22-year-old Eugenia Cooney has more than 890,000 followers on YouTube. By all video metrics, she is a great success — primarily thanks to her whopping 84,000,000 views on the internet’s most popular video platform. But, despite that success, the New York-based vlogger has not been immune to hate and abuse online.
Her successful channel boasts a variety of content but focuses mainly on hair tips, make-up tutorials, and fashion advice. There doesn’t appear to be any malicious agenda. Cooney’s description of the channel is very simple: “hey my name is eugenia and i make random videos that you will hopefully enjoy! ^-^ I upload videos at least once a week and try to post on here as often as i can. Be sure to subscribe! :3” As relaxed and fun as she tries to portray herself, many viewers have only been able to focus on one thing: her rail thin frame.
Thousands of people have signed a Change.org petition demanding that Cooney be removed from YouTube because the vlogger, “has a serious medical condition and needs to seek help.”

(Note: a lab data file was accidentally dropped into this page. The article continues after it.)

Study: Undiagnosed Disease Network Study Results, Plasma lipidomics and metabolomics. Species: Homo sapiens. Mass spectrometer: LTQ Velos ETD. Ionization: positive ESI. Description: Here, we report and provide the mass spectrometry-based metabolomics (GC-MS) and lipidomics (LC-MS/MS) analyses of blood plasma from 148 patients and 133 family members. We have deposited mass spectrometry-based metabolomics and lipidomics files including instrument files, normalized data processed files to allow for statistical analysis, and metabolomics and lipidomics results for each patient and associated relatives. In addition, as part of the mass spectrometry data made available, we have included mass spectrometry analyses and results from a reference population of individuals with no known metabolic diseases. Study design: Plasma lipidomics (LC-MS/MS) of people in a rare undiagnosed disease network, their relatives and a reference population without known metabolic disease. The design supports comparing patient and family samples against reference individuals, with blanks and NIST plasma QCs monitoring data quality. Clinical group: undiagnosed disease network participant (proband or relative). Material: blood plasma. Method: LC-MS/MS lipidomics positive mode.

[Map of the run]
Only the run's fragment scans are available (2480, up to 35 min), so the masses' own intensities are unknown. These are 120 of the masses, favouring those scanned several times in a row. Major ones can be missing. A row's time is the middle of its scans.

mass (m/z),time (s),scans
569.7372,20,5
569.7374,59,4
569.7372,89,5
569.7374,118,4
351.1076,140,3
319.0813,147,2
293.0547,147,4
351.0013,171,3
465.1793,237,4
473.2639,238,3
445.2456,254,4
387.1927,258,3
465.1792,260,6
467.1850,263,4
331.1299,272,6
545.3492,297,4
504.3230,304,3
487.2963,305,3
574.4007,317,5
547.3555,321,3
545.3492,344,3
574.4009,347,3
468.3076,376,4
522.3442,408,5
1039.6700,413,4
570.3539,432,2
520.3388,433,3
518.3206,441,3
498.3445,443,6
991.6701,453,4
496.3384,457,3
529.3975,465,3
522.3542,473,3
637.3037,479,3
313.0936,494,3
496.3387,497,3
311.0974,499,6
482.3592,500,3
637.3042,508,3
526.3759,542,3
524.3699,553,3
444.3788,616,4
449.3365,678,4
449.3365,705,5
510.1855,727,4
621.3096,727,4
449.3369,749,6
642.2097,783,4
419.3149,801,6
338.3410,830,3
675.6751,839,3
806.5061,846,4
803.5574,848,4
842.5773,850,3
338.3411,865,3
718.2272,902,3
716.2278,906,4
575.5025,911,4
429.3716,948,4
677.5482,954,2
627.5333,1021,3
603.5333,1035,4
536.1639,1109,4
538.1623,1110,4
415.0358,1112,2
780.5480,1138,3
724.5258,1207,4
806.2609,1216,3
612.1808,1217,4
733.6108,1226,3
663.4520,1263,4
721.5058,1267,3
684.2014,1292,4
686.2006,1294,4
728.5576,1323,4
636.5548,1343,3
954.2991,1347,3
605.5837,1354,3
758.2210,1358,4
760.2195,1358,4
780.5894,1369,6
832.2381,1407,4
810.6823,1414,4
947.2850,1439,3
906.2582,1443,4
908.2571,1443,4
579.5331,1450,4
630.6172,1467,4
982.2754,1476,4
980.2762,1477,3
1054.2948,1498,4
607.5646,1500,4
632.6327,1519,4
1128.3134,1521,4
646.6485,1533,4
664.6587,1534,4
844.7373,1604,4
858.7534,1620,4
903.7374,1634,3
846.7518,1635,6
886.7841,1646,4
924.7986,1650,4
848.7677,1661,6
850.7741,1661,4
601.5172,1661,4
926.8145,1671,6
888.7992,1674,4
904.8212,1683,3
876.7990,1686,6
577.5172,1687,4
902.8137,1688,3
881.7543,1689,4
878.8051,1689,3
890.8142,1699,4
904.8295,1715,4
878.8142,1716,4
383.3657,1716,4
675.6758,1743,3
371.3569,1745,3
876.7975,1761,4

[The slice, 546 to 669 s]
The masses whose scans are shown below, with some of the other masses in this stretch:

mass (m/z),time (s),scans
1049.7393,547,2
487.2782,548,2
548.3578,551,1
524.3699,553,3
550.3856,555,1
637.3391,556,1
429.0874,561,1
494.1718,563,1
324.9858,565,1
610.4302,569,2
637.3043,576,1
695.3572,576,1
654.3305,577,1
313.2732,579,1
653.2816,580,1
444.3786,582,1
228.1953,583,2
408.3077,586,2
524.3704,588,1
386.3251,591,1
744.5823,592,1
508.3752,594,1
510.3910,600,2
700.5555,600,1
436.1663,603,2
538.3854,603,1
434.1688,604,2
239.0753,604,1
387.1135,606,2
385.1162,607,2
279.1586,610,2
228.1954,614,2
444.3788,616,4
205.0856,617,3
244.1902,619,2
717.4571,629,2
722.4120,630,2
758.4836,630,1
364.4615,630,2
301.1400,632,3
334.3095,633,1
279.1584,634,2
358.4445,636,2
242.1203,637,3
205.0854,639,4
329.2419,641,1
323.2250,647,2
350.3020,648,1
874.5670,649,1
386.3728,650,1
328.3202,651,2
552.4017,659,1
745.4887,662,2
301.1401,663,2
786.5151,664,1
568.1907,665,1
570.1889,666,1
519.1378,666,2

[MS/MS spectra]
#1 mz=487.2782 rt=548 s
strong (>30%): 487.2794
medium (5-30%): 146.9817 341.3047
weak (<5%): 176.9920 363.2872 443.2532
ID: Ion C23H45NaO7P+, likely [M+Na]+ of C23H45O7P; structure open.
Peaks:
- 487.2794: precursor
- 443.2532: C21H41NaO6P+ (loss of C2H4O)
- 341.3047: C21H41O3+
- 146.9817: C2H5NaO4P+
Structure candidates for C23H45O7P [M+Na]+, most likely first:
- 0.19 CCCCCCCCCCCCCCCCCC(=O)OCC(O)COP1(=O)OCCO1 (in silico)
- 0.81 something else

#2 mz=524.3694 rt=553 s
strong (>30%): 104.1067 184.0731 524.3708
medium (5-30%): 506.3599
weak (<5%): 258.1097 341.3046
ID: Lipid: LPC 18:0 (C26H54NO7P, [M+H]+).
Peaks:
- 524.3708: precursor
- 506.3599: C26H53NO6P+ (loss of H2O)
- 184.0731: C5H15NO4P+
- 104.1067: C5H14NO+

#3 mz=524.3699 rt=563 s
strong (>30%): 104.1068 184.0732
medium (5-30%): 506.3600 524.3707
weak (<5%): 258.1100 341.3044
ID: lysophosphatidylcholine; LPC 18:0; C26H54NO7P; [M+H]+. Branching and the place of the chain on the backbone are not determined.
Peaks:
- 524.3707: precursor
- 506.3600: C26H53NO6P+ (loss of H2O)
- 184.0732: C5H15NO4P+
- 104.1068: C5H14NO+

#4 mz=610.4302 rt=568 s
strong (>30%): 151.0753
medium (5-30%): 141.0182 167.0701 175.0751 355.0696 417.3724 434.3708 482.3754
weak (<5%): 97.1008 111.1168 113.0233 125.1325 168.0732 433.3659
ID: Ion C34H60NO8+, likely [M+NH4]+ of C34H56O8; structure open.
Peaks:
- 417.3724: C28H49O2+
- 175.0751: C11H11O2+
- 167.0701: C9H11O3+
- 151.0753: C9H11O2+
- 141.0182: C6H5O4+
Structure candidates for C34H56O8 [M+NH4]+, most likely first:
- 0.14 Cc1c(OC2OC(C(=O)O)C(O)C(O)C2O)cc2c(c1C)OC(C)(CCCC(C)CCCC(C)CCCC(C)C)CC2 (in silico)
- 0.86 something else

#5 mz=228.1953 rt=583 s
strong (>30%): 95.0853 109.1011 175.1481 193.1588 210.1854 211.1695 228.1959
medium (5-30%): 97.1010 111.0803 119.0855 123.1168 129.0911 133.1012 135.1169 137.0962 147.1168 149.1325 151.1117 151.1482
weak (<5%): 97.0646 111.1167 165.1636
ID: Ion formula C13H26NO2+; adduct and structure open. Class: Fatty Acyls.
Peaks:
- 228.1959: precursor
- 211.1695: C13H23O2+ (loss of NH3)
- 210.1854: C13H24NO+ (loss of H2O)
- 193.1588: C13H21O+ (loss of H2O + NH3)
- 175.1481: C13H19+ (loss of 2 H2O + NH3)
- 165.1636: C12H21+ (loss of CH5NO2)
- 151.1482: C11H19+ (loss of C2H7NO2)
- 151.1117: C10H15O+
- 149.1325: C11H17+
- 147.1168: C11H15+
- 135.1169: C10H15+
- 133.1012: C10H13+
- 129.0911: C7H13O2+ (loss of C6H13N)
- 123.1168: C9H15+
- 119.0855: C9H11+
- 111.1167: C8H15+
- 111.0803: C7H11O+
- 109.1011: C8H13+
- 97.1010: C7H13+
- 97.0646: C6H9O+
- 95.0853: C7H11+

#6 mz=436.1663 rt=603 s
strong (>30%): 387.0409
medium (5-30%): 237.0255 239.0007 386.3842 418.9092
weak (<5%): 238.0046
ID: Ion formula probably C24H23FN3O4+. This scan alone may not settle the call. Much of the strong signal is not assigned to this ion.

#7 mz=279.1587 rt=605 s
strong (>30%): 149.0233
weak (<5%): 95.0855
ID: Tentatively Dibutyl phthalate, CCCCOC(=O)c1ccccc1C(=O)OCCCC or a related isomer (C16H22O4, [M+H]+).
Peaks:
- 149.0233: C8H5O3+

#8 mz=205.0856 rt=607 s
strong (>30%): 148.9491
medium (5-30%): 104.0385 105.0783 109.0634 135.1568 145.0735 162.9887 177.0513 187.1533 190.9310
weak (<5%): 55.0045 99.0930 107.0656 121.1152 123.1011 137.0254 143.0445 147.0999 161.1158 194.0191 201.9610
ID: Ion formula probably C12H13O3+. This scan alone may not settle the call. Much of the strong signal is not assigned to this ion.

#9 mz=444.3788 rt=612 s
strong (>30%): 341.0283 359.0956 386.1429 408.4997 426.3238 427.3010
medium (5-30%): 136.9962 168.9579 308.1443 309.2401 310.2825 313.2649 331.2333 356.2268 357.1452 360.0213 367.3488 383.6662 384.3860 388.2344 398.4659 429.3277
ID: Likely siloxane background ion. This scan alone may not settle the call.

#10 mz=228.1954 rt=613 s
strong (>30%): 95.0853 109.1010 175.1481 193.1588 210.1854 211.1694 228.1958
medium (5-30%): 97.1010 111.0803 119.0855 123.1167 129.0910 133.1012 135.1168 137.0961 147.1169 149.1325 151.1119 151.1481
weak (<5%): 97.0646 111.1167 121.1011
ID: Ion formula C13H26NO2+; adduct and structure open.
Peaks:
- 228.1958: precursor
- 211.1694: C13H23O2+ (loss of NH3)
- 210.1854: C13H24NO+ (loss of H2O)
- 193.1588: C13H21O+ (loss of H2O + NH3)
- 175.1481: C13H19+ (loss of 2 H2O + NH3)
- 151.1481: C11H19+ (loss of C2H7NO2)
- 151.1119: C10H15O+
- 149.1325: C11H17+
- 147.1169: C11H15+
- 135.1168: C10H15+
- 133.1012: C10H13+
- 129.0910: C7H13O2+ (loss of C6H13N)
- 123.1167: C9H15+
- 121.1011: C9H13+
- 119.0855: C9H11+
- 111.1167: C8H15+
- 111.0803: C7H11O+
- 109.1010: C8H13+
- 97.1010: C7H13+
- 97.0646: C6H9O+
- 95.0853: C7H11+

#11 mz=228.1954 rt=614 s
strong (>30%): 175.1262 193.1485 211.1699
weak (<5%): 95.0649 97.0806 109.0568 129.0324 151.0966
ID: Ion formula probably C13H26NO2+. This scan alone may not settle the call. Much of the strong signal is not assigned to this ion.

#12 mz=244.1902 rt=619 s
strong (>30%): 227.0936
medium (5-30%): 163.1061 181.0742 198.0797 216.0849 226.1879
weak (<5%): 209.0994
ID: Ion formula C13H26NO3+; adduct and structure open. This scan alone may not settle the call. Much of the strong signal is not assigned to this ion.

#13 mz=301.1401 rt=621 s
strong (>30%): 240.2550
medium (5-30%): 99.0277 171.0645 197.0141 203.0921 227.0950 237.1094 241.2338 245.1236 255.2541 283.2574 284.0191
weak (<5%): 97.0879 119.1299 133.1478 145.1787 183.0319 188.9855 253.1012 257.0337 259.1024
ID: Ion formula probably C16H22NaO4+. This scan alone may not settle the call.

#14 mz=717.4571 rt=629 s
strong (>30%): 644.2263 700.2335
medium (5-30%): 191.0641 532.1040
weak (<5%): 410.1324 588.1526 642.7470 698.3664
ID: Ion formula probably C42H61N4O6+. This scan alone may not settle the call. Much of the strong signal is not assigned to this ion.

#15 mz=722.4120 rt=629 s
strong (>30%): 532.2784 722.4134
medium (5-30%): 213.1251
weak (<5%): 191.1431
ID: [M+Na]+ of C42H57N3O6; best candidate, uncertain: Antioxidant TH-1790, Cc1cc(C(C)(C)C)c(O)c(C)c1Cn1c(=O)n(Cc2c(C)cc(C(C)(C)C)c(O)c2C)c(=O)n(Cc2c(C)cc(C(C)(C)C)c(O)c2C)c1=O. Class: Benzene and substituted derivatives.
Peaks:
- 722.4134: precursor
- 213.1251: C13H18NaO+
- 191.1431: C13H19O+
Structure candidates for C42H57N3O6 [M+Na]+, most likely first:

The petition also argues that Cooney is putting young girls with tendencies toward eating disorders at risk, suggesting that watching videos of Cooney can serve as a potentially dangerous trigger. “She may not be intentionally influencing her viewers, but showing more than 50% of her body in her videos and pictures are not helping girls with Anorexia or any eating disorder.”
Toward the end of the petition, the author notes that this is not intended to belittle or insult Cooney. Rather, it is a display of concern for her condition.
Cooney took to Twitter to express how dismayed she was to read about the petition. She also made it clear that her intention was never to offend anybody with her videos.
Cooney’s most recent video was posted on Oct. 27. and features a Halloween tutorial. Cooney walks viewers through the process of transforming themselves into DC Comics character Harley Quinn. The 12-minute video is mostly just Cooney describing her outfit and where she purchased each piece.
At the time of this writing, the total number of signatures is 16,982, a mere 8,000 signatures away from the 25,000 total needed.